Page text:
Review: A Camouflage of Specimens and Garments by Jennifer Militello (reviewed by Toti O’Brien)

A Camouflage of Specimens and Garments

by Jennifer Militello

86 Pages

Tupelo Press, 2016

$15.98

ISBN-13: 978-1936797752

Dense and daring, A Camouflage of Specimens and Garments is the third collection of poems by award-winning author Jennifer Militello. The back cover blurb employs metaphors of weaving and thread. The front cover displays fiber art by Julia Wright: a transparency of fabric on fabric, here thick and there loose, here ruffled, there torn, constellated with holes looking like planets. Made of natural matter, alive, it evokes earthy, antique, sylvan, feral feelings.

In a blog entry for the North American Review—published as an addendum to her poem “A Letter to the Coroner in the Voice of Marian Parker,” Militello explains how the story of a twelve-year-old girl—kidnapped, murdered and maimed in 1927—became the centerpiece of her newly completed manuscript. Rather a point of fugue, where all lines unavoidably converge.

Ten poems, variously inspired by the horrifying episode, constitute the mid-section of the book, which consists of three parts linked by a fragile yet penetrating continuo: prose fragments addressed to ‘Dear B’ (Beloved?), more journal than letters, more Ouija board than missives—a pervasive, disembodied voice that can only belong, we feel, to the deceased. The unnamed author of those unfinished/un-begun communications starts ‘small’, yet ‘one’, soon to dissolve into ‘us’, multitude, chorus, murmur.

If the entire collection is a thorough meditation on life-and-death, approached from a variety of angles, the first section seems rooted into the burgeoning zone of the uncreated, still suspended between the impulse of self-defining and the horror of it. Myths inhabit these poems—mostly female: Diana, the hunting goddess (rites of passage with girls in bearskins come to mind), Eurydice wandering the underworld, Little Red Riding Hood’s Grandma, emerged from the guts of the wolf that has gulped her alive. “A Dictionary of Having Been Prey in the Voice of the Grandmother”—poignant, unexpected, subversive—previews themes of the core section, easing their rawness within the fabulist setting. It unveils the collusion of all characters of the tale, the entwined selves of child and crone, devoured and devouring, hunter and beast. Their limbs have been mismatched, then patched into a new entity loaded with too much wisdom, wary of resurrection, teetering at the edge of existence—not too sure of its full viability. The last poem of this section, “A Gospel of the Human Condition”, solidifies such feeling—as if nature in its whole were spying at the borders of humanity, mapping a cartography of wounds, foreseeing a long Odyssey, noticing unpreparedness. “Some mechanism in our hearts fails.” “The voyages mine through our walking.” “Ourselves at the periphery. Begotten, not made.”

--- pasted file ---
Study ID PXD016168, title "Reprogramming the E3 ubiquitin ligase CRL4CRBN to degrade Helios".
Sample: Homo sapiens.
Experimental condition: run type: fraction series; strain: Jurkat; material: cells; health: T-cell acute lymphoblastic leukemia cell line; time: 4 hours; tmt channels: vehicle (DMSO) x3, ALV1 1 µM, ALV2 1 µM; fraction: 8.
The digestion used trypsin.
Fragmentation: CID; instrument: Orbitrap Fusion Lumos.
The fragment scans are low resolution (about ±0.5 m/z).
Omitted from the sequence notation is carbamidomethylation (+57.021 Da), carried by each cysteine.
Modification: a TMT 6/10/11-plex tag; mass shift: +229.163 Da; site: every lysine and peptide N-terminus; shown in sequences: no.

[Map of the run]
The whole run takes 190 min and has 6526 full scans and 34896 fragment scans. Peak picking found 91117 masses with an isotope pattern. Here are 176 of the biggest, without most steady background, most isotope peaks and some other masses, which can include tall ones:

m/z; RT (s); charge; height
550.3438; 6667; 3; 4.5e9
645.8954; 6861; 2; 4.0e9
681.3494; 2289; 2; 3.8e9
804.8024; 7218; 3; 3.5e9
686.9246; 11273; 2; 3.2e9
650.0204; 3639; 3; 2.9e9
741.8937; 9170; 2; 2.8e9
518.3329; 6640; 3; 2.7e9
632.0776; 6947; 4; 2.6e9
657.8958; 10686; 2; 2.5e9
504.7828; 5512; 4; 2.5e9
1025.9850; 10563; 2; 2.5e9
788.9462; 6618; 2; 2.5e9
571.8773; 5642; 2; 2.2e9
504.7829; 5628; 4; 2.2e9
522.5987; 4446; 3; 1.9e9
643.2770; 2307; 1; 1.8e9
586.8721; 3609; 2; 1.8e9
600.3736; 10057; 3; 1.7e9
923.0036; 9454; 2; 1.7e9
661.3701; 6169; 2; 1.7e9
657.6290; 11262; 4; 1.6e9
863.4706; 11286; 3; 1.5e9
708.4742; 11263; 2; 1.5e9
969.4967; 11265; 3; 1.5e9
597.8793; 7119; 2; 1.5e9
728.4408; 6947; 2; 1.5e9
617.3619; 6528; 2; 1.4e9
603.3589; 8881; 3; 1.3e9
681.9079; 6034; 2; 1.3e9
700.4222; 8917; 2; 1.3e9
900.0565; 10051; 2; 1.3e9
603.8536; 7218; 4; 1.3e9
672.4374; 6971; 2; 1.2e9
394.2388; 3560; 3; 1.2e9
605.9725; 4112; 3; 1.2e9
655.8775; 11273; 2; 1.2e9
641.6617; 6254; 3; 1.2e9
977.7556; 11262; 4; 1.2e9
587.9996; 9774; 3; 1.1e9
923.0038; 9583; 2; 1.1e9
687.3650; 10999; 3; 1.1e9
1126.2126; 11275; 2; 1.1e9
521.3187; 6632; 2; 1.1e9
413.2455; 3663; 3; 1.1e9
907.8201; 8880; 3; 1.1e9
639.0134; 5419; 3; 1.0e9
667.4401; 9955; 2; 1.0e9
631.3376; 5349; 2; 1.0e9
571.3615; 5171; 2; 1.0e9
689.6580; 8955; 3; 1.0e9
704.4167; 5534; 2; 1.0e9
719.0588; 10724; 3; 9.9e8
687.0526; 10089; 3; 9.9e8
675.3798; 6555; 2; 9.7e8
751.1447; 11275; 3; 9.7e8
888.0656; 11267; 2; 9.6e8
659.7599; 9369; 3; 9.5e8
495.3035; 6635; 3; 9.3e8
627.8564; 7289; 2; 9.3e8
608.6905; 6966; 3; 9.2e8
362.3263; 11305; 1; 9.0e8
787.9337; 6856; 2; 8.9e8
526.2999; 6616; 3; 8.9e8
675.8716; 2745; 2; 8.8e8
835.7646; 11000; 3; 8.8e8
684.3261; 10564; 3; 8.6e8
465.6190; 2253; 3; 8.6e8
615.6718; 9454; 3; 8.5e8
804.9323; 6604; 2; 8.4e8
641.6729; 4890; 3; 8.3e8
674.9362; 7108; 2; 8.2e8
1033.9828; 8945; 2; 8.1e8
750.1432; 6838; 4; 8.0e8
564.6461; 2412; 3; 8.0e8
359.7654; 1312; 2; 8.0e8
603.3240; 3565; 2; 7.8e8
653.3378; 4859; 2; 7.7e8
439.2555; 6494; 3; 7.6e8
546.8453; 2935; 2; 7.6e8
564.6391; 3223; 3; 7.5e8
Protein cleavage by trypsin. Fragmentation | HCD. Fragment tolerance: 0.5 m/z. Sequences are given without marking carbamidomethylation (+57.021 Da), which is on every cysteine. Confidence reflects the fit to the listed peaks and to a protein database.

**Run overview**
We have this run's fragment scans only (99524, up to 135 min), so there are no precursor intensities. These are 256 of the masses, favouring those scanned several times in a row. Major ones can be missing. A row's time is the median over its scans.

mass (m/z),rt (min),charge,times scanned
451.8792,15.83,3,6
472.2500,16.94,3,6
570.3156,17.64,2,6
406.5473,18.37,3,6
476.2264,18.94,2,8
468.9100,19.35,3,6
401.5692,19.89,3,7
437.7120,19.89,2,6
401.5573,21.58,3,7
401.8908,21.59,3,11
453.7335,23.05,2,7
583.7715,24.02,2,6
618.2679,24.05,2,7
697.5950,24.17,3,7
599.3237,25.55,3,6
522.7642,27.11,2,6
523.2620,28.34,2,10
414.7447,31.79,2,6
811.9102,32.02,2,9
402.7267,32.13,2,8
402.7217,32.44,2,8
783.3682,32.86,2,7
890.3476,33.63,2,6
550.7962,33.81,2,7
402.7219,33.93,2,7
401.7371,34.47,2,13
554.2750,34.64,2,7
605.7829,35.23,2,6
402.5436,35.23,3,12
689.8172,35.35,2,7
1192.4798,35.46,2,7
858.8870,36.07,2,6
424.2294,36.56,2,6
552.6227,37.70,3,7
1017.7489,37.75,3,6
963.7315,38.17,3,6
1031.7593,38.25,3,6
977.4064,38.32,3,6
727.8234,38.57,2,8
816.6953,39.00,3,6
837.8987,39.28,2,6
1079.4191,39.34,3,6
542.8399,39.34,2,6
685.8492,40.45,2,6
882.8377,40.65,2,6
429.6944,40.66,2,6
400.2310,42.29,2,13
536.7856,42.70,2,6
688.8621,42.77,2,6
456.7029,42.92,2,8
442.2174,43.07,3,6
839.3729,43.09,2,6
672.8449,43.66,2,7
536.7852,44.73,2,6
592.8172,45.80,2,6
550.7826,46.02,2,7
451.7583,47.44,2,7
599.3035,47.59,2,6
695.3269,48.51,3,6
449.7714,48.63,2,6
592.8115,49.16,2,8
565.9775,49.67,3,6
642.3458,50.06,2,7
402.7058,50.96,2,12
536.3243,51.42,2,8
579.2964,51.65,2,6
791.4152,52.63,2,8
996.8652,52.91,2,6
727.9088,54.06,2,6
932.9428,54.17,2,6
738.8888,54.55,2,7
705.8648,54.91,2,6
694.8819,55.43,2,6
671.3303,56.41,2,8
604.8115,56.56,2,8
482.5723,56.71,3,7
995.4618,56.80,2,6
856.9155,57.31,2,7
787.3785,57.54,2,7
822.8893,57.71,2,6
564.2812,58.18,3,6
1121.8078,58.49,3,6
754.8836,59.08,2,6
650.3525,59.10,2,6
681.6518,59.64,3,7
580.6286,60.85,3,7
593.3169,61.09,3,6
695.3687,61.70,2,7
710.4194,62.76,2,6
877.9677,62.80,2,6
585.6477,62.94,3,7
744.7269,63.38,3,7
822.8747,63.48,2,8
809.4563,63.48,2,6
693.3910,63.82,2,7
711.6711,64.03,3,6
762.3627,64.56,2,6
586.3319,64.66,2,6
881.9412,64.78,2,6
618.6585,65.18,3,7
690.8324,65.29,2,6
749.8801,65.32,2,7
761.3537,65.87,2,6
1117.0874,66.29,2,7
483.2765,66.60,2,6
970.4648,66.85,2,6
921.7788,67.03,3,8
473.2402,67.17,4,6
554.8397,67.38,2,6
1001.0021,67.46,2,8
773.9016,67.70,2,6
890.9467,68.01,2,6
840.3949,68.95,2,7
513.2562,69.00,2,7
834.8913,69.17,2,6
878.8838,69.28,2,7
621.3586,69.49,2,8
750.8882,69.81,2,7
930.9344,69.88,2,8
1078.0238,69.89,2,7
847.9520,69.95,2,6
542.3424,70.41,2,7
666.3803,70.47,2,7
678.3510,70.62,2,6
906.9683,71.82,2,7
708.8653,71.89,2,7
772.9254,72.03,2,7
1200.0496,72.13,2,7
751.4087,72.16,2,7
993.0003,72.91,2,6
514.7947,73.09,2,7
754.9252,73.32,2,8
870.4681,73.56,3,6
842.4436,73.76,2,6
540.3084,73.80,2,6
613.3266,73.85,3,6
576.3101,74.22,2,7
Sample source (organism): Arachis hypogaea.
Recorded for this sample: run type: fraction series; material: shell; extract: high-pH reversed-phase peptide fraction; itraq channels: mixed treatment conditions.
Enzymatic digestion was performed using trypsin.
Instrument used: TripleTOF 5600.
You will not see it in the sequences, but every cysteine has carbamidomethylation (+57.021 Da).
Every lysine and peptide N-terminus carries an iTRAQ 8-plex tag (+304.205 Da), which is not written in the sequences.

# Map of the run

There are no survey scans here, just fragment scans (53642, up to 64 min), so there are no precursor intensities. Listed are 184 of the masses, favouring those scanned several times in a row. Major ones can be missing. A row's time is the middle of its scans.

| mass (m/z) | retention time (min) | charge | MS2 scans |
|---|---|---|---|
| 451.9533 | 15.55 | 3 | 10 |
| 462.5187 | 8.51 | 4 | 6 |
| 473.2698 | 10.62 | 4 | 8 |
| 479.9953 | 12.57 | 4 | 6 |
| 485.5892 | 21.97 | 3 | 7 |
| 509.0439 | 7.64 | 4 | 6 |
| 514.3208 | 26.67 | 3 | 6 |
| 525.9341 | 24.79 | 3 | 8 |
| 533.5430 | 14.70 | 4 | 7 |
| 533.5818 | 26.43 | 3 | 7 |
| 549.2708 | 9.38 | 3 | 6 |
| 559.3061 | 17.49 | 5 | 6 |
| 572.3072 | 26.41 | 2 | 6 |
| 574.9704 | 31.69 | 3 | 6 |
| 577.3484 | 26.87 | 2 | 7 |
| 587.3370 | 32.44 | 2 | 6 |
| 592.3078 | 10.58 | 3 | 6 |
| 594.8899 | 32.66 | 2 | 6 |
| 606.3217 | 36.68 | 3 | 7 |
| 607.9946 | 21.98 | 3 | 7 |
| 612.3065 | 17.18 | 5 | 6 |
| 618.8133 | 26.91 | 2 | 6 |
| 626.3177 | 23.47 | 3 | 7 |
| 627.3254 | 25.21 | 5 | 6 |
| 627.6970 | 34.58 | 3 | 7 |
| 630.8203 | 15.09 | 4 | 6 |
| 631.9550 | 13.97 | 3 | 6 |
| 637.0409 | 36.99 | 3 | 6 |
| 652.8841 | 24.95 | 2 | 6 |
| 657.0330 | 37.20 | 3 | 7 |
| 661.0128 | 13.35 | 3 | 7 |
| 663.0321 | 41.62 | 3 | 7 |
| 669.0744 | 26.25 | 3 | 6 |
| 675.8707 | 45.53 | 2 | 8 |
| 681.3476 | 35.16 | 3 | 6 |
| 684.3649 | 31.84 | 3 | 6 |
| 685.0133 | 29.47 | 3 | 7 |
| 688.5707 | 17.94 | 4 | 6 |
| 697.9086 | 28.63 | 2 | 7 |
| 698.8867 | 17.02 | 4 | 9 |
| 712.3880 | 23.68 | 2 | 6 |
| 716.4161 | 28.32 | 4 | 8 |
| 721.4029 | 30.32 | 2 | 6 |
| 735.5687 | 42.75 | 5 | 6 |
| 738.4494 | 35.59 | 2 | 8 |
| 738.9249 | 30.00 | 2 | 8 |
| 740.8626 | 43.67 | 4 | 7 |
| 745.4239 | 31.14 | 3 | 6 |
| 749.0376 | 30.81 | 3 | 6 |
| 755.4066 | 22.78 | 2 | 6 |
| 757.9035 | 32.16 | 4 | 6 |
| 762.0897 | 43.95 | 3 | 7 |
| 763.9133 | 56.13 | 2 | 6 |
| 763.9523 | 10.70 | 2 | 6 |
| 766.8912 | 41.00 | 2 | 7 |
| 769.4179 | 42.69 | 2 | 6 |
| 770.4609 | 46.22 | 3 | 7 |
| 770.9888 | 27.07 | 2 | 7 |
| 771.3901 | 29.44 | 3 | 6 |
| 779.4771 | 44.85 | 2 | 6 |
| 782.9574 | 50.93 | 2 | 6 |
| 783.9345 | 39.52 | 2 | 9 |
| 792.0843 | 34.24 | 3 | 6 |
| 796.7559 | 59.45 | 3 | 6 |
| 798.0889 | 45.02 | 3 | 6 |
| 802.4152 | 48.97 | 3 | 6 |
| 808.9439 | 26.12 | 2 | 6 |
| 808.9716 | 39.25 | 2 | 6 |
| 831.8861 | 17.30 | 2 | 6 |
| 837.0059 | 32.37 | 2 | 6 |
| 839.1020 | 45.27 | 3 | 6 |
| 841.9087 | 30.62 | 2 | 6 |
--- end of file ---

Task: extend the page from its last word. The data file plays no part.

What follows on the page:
The mid-section consists of three poems in the murdered girl’s persona, others digging into the mind-body of the perpetrator, the sociopath, his imagined lover, others diving into the destructive impulse as if itself a voice. Myth and nature pale out, briefly giving way to a condensed nudity: the impact of aggressor and victim, the point of entanglement, identification, identity. Here existence and non-existence indent, biting deep into each other—briefly, I said, with a striking barrenness, yet non-lasting, because no strict antithesis is stated between life and death. No clear cuts are marked between pre-human, human, post human statuses, only the strain of travelling a labyrinthine path is witnessed, with opposite ends unmeshed. Woven—as for the cover art. As for the recurrent imagery of baskets, maybe standing for our bodies in their inconsistency—fragile, yet holding a complexity aspiring to survival. Maybe evoking ribcages, loosely wrapping hearts.

The last section of the book is about vanishing—circling back to a primitive state of indefinite multiplicity, but with a different consistency. Whereas “before life” was bubbling with cells, thick with wood, plant, skin, stone and strata, “after life” is sandy, watery, aerial. Myths inhabit this zone, mostly male—Icarus and Ulysses, heroes of trespassing and disorientation, sweet if daring figures of loss. Echoes of global decay, and hints of apocalypses are perceptible. As the last poem of the first section peeked—skeptically—at the frontiers of individual, chronological life, the three last poems of the book (Dictionaries of the Dead, of Perishing, of the Afterlife) scan eternity from a living point of view. They betray, of course, puzzlement and caution. Not terror, as those threads of fate have been so well knitted by now, they have shredded their thorns. After all, they have become familiar. Exorcised, purified.–Toti O’Brien

 

 

 

 

 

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